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Parental Expectations, Over Scheduled children...

Discussion in 'Private tutors' started by essiemj, Jun 8, 2020.

  1. essiemj

    essiemj New commenter

    Hi All,

    First time posting so apologies if this comes across as a rant... not my intention, more a plea for empathy and guidance more than anything.

    I've been running my own private tuition business for almost two years now with some great results and amazing experiences. Most of the families I work with are brilliant, supportive and some have even become friends. But I am increasingly finding, and especially in light of home-schooling and COVID, that I'm being used as defacto-childcare and/or a way for people to ensure their child isn't watching TV all evening/day. Whilst I understand that there is an element of childcare implied with teaching and tutoring, I don't see it as its primary purpose. I am there to educate, teach and enable learning - not make sure every moment of my student's life is filled whilst their parent is at work, etc. Has any one else experienced this? Any advice would be great on how to deal with it.

    This leads onto my second point. More and more I am finding that the children I teach have schedules that compare to Southern trains. By this I mean that every minute of their day is filled or scheduled to some activity or another. One student I had, had five tutors for different subjects, numerous sports clubs, extra-curricular activities, they barely had time to eat and sleep. I have spoken to a few parents about this and explained that something has to give for their child to succeed and stay mentally healthy - but some just don't see that there's a problem? Again any experiences? Ideas? Advice?

    I did wonder about adding something to my welcome letter about both issues but it would be really useful to know what other people's experiences and ideas are before I do this.

    Thanks :)
     
  2. langteacher

    langteacher Occasional commenter

    What subject do you teach?
    If you feel the child is over stretched then you could just not take them on
     
    essiemj likes this.
  3. doctoryes

    doctoryes Occasional commenter

    Your first point could also be true for most schools, especially if you mean younger pupils.
    The second point tends to sort it out when I am arranging dates and times for lessons. I suggest a day/time and get the response " X isn't available then due to football" and then for the second suggestion "no that's violin lesson" etc They then suggest a day/time when I am already tutoring someone else and when I say that I am not available, complain about "my" lack of availability.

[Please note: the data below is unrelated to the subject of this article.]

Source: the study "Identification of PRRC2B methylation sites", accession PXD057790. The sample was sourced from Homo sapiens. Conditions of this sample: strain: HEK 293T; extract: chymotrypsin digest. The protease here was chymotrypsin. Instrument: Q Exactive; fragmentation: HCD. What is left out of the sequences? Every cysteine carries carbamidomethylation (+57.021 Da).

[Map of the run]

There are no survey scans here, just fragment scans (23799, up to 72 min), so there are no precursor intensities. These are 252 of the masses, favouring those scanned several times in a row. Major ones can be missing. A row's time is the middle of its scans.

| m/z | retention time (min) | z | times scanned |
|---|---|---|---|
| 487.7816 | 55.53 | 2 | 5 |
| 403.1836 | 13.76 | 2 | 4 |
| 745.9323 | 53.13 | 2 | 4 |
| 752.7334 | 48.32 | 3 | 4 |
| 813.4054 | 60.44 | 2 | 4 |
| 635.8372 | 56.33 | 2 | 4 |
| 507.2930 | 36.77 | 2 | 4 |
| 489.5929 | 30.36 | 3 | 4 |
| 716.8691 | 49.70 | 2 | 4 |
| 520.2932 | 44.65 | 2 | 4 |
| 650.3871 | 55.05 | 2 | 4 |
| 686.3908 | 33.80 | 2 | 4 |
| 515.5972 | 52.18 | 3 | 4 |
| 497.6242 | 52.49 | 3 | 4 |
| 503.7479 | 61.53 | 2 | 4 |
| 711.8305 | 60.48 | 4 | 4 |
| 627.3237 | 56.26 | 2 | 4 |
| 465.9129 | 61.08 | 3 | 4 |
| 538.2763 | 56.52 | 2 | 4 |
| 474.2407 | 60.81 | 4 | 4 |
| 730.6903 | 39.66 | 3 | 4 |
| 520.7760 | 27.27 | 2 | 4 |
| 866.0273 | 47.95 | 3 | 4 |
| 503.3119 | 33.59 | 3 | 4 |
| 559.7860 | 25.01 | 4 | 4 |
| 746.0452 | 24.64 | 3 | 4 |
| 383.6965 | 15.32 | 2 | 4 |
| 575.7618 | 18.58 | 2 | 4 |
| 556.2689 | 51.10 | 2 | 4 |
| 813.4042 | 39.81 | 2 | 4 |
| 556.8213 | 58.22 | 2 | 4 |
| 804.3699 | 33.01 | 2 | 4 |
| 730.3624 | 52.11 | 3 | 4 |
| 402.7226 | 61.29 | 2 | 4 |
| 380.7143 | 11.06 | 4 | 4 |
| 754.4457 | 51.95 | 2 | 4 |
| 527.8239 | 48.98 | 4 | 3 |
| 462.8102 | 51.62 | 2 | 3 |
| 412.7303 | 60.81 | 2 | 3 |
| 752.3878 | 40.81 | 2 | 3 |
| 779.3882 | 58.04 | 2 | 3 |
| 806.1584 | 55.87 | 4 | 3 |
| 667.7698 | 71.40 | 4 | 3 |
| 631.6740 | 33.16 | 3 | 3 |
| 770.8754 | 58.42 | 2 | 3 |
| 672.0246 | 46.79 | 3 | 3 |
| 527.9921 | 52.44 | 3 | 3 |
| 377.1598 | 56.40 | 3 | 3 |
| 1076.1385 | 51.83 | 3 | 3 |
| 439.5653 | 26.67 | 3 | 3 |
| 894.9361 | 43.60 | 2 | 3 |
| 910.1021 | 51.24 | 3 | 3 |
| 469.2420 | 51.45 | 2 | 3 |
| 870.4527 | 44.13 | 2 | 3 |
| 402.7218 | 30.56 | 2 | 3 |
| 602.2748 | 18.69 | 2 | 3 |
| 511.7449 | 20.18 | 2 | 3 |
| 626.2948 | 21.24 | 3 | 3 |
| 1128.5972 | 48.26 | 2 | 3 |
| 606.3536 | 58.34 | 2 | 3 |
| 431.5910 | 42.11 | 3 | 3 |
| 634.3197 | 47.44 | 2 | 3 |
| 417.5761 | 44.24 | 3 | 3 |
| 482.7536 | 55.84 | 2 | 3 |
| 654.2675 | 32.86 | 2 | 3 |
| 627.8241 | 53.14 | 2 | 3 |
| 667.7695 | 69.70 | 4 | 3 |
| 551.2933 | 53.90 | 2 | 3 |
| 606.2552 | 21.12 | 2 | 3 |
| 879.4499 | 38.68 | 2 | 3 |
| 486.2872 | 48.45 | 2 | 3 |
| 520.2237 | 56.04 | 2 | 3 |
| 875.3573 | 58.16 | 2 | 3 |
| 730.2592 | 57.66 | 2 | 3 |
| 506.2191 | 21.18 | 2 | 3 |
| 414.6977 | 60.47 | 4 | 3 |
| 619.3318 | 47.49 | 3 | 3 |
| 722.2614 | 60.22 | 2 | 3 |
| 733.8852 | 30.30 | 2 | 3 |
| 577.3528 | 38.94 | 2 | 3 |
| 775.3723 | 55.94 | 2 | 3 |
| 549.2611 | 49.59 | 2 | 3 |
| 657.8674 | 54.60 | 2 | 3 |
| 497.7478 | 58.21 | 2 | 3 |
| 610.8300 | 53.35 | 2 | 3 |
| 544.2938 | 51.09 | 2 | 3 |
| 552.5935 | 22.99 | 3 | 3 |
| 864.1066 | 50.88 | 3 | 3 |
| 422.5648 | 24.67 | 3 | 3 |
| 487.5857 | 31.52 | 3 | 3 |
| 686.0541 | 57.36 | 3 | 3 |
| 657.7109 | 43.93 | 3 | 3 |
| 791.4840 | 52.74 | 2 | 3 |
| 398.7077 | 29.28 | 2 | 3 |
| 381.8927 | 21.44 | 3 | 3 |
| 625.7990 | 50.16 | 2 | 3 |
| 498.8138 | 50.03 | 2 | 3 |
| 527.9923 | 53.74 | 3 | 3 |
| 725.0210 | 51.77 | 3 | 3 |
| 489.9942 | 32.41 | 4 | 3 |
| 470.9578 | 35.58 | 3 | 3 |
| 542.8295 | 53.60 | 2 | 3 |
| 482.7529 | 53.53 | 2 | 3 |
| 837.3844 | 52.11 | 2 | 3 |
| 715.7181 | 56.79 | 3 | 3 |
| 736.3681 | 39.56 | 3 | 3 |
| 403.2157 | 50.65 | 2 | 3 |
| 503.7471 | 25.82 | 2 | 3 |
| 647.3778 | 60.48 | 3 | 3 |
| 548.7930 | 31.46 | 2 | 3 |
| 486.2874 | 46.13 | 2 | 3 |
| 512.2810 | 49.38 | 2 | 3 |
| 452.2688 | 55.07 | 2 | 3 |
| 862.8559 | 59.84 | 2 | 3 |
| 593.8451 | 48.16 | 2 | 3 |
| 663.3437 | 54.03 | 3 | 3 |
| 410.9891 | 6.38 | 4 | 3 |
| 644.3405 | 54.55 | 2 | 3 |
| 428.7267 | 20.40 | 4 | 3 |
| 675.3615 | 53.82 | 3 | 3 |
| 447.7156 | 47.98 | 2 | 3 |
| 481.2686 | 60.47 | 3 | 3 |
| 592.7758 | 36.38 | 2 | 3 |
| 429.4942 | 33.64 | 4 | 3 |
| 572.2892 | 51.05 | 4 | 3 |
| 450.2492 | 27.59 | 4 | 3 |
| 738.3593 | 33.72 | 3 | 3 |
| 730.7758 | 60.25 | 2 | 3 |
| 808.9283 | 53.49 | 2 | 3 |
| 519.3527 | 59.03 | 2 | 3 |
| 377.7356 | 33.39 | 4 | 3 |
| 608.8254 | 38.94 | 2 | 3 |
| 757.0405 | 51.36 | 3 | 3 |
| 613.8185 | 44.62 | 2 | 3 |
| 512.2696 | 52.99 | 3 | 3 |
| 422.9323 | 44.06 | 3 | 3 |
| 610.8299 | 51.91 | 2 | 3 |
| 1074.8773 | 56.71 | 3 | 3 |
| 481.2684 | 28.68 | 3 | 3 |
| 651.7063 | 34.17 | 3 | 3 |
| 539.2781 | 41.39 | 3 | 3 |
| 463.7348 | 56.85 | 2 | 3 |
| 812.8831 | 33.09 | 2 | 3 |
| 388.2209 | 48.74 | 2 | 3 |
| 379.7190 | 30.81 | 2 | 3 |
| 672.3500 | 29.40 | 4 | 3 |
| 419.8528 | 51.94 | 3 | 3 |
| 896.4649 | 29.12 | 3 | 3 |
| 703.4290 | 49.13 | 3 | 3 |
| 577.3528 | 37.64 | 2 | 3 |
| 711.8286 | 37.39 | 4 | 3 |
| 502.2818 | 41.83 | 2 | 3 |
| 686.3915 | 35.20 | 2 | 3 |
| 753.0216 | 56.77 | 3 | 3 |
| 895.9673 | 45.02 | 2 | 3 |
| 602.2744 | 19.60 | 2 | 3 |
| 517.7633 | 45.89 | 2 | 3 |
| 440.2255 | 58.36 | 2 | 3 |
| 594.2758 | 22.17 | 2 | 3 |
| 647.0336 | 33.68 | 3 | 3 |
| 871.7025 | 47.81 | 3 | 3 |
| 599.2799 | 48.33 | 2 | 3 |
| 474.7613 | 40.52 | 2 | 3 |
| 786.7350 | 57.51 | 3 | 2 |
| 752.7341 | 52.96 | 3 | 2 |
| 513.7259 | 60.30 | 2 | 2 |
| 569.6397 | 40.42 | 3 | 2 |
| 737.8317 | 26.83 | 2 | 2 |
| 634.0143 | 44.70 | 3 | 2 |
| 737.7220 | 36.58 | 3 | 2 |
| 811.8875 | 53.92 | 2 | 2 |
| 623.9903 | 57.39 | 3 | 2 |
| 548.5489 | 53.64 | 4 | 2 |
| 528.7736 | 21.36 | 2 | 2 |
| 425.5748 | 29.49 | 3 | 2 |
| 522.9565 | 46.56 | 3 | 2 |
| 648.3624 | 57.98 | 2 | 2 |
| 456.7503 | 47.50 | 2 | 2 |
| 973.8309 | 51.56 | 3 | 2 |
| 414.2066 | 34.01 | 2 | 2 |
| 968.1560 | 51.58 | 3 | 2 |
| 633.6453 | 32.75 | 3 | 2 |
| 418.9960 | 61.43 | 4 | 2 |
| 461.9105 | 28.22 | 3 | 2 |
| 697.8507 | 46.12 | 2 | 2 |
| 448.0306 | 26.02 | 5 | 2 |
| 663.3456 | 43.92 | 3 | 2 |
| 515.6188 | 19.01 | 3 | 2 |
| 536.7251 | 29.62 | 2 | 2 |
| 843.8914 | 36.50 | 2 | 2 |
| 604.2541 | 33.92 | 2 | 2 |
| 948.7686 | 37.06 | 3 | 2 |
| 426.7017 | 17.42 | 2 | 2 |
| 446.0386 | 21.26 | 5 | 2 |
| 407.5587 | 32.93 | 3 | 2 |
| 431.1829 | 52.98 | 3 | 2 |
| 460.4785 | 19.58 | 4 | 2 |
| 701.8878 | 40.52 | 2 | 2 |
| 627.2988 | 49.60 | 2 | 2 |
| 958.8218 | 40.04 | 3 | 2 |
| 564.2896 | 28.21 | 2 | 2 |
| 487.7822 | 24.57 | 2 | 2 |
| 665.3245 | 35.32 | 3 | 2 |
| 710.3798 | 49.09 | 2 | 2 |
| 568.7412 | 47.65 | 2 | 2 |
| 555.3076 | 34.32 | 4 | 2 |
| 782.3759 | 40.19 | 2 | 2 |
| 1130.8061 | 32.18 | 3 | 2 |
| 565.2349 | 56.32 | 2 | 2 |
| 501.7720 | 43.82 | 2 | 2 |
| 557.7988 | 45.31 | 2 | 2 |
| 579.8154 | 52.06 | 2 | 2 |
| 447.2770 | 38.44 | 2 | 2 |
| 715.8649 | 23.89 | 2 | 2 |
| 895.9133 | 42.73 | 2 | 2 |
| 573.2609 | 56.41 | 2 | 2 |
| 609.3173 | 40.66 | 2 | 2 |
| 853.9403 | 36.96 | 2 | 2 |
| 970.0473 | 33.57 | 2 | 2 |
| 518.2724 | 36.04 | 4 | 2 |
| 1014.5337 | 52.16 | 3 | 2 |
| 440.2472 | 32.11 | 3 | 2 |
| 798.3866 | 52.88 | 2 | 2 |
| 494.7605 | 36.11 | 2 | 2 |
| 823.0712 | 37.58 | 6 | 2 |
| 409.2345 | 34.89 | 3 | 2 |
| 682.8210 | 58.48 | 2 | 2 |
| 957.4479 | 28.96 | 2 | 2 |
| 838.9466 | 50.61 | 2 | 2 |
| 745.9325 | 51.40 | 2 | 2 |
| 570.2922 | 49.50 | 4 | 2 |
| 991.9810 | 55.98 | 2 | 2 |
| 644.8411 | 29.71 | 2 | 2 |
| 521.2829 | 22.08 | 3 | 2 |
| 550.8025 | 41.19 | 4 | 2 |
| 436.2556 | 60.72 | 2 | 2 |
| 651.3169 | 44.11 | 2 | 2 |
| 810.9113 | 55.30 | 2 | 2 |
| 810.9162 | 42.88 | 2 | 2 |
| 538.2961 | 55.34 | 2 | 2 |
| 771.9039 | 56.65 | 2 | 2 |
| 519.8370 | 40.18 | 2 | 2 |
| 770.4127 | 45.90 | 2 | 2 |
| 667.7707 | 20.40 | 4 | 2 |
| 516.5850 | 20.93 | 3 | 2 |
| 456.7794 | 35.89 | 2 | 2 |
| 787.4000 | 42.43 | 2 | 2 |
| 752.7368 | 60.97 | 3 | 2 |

essiemj likes this.
  4. Abitofeverything

    Abitofeverything Occasional commenter

    I don't really see the problem for point 1 - if you're being paid well for your time, why complain?
    Point 2 - I do know what you mean and have the odd kid like this, but it really is up to the parents and none of your business. You could mention it but personally I think it's outside your remit. It may be helpful to compare other cultural expectations, for example Chinese and Japanese children often do 3-4 hours of homework/musical instrument practice a night, which often puts things in perspective. I'm not saying it's right - just that it's not unique or unusual.
     
  5. essiemj

    essiemj New commenter

    I teach English - I agree but there's a three way dilemma there of: a) tutoring is my only income and that would mean the loss of a client; b) the child genuinely needs the help and I could have a really valuable effect on their whole learning experience by helping them and their parents to make some changes; c) leaving them would mean that someone else who perhaps doesn't care as much could pick them up and make their lives even worse??
     
  6. essiemj

    essiemj New commenter

    Not just me that has conversations like that then? But what can we do?
     
  7. essiemj

    essiemj New commenter

    Harsh but a valued point of view
     
  8. doctoryes

    doctoryes Occasional commenter

    If the pupil really does need help and they want you as a tutor, then sometimes they are willing to give up an activity for a short time to fit in tutoring, especially when exams are imminent. However sometimes such pupils don't stick at it very long. I would rather have a student who wanted to be there and learn than one who would rather be on the football pitch...
     
  9. essiemj

    essiemj New commenter

    Very true - though the child's wishes don't seem to be the concern from my experience rather that the parent has them busy doing something and fills their time...
     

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